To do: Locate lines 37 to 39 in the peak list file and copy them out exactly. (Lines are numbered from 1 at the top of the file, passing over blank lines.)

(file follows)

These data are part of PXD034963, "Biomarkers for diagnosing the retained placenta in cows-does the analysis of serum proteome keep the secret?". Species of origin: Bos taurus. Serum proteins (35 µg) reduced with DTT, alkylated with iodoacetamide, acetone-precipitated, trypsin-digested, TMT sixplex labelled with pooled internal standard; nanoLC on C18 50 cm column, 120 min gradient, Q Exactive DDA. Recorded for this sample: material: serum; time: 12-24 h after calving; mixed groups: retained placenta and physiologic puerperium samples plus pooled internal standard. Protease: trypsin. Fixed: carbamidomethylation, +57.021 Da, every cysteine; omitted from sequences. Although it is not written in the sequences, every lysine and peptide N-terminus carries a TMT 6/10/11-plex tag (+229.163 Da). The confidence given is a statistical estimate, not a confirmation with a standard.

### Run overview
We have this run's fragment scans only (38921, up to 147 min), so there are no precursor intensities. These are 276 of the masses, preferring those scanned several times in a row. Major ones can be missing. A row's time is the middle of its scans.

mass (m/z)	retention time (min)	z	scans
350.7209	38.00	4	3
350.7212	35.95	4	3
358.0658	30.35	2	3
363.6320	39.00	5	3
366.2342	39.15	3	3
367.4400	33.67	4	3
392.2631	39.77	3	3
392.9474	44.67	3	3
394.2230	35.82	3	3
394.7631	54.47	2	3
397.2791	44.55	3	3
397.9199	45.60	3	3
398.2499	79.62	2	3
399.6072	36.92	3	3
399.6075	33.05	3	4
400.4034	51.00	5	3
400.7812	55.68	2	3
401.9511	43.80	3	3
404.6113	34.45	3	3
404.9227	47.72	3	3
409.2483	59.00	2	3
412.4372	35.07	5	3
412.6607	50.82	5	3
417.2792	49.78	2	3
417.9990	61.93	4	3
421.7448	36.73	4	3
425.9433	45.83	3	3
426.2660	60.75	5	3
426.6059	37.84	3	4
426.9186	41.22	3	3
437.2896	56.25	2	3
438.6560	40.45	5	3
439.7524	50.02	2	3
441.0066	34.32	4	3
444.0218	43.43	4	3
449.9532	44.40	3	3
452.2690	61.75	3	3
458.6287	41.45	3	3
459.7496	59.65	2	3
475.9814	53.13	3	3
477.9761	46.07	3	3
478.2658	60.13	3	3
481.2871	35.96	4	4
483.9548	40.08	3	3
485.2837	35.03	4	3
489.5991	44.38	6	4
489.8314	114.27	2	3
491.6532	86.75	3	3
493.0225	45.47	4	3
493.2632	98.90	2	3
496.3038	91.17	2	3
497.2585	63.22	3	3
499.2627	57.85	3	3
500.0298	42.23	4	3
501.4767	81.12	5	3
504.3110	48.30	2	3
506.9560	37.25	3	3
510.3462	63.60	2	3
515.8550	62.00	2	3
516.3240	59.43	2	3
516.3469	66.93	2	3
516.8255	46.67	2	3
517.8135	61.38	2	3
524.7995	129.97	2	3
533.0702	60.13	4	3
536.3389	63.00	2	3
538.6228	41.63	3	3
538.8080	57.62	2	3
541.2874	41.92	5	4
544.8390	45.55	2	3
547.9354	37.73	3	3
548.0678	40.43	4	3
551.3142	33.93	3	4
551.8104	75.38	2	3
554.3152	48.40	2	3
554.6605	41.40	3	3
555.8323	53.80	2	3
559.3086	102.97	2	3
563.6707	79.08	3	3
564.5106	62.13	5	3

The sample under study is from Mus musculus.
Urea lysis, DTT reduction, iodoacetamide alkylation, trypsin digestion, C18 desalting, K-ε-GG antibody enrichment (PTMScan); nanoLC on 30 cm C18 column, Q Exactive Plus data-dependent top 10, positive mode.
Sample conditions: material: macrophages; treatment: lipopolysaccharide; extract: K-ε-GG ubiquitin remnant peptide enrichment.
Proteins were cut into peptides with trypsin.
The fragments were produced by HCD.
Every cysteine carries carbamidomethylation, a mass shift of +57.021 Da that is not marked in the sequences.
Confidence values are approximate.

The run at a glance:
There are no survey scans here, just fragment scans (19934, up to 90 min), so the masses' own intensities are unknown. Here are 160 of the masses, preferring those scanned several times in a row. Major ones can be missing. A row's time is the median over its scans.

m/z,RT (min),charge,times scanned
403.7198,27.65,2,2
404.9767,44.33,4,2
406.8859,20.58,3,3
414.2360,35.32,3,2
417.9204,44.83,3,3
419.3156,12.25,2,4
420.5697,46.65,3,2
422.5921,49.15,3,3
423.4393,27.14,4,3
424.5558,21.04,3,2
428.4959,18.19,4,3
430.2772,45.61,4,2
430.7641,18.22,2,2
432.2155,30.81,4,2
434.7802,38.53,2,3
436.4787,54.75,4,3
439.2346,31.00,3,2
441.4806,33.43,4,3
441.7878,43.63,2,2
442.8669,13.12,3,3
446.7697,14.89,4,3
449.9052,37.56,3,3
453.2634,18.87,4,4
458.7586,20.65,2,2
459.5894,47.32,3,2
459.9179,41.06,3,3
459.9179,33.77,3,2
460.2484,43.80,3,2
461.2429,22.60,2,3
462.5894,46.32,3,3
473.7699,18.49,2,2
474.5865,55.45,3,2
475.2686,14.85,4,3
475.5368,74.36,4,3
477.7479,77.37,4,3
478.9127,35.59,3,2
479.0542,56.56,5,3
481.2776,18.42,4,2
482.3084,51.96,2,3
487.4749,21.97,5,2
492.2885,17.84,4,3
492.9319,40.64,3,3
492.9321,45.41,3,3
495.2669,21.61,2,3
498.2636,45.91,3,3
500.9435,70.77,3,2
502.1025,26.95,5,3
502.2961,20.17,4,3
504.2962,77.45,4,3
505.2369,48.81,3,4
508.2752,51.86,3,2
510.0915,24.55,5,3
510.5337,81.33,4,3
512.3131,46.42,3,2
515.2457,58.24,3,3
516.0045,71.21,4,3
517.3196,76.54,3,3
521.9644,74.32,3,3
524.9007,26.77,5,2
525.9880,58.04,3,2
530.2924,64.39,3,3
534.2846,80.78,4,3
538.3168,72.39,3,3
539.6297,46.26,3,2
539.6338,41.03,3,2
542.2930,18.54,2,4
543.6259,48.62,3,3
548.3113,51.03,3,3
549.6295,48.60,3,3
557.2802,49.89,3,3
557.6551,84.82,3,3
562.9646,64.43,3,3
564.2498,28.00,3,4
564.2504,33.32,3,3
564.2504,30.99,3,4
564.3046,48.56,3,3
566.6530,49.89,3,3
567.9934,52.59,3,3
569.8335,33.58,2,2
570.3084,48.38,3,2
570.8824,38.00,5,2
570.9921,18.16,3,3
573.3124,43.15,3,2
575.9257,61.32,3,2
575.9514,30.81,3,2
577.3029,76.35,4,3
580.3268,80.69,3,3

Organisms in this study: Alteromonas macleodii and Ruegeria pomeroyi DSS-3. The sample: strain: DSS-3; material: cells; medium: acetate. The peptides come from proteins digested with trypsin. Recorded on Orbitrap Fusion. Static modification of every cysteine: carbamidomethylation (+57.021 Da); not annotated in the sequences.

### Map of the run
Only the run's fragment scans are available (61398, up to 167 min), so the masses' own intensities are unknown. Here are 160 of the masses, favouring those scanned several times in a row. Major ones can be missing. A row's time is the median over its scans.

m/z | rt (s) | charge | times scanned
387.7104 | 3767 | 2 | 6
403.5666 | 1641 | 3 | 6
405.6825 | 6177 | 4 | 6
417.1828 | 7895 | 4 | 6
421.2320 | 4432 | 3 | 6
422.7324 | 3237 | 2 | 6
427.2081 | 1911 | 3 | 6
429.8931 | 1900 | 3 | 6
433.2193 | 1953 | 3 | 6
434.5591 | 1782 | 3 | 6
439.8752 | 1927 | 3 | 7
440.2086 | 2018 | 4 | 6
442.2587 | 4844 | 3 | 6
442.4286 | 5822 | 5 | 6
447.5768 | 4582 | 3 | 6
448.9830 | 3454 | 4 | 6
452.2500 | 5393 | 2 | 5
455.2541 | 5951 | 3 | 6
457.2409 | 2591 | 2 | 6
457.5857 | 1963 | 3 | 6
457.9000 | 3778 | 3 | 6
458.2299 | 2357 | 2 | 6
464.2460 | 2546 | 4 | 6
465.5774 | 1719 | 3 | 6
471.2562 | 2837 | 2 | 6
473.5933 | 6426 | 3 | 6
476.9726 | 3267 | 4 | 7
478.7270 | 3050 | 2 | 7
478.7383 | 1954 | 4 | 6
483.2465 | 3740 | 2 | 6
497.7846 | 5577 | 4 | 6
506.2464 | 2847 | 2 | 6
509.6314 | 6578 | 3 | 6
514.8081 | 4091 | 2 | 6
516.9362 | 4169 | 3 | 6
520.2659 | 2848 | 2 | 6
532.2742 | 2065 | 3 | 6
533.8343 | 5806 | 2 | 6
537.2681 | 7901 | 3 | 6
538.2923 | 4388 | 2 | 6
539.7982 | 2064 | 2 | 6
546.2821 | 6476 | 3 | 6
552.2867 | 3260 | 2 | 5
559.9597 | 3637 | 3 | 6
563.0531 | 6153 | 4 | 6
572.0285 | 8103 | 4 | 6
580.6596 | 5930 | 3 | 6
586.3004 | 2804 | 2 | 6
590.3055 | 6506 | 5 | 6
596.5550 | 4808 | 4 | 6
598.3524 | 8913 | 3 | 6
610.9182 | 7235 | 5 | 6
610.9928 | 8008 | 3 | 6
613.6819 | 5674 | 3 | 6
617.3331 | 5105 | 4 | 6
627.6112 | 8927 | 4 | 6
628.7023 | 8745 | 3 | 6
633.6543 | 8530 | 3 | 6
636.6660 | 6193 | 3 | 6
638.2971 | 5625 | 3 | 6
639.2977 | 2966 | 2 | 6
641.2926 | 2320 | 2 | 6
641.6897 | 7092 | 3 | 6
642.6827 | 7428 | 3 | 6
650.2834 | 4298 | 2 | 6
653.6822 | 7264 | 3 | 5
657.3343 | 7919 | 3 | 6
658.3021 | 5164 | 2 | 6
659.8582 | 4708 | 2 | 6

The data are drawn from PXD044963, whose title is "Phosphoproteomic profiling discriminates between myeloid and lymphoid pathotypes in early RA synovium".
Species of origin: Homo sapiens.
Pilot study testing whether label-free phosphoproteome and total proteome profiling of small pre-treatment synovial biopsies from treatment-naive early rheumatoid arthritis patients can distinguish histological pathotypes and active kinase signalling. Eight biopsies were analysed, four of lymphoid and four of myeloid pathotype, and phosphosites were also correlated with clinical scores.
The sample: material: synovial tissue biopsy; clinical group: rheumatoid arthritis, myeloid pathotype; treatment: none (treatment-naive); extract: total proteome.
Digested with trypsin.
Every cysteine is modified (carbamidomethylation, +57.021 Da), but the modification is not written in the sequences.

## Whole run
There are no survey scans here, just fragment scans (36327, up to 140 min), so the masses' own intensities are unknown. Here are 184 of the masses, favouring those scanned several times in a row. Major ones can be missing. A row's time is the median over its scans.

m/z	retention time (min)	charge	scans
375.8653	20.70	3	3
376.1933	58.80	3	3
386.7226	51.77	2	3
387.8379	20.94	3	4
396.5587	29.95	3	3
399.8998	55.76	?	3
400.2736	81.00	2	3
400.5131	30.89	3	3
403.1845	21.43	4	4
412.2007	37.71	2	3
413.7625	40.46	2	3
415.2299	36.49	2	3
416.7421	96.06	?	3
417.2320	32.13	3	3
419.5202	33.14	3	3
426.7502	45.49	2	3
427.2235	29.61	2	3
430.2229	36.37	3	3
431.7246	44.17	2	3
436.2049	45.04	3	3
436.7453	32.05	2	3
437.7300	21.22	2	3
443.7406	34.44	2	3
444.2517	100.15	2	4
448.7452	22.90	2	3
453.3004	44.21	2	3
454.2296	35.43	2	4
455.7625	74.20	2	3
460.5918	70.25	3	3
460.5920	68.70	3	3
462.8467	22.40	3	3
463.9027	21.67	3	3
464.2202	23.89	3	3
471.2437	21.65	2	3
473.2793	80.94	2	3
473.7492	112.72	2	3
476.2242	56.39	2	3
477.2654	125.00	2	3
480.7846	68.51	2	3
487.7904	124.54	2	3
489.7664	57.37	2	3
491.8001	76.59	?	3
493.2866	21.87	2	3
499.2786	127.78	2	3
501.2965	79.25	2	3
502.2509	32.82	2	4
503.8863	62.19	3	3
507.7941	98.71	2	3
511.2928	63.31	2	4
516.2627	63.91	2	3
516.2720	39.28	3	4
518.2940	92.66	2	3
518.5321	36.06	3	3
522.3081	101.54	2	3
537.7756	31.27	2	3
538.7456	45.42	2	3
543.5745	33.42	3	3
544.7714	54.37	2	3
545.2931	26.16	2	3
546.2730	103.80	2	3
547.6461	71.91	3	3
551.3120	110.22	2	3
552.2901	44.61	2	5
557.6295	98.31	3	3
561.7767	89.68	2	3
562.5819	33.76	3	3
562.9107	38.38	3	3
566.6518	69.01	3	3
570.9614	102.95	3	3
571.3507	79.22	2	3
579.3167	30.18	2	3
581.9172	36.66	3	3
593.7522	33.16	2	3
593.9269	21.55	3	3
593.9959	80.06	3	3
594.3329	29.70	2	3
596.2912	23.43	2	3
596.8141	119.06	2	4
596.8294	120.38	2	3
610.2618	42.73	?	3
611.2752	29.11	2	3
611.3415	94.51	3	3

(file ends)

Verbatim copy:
439.7524	50.02	2	3
441.0066	34.32	4	3
444.0218	43.43	4	3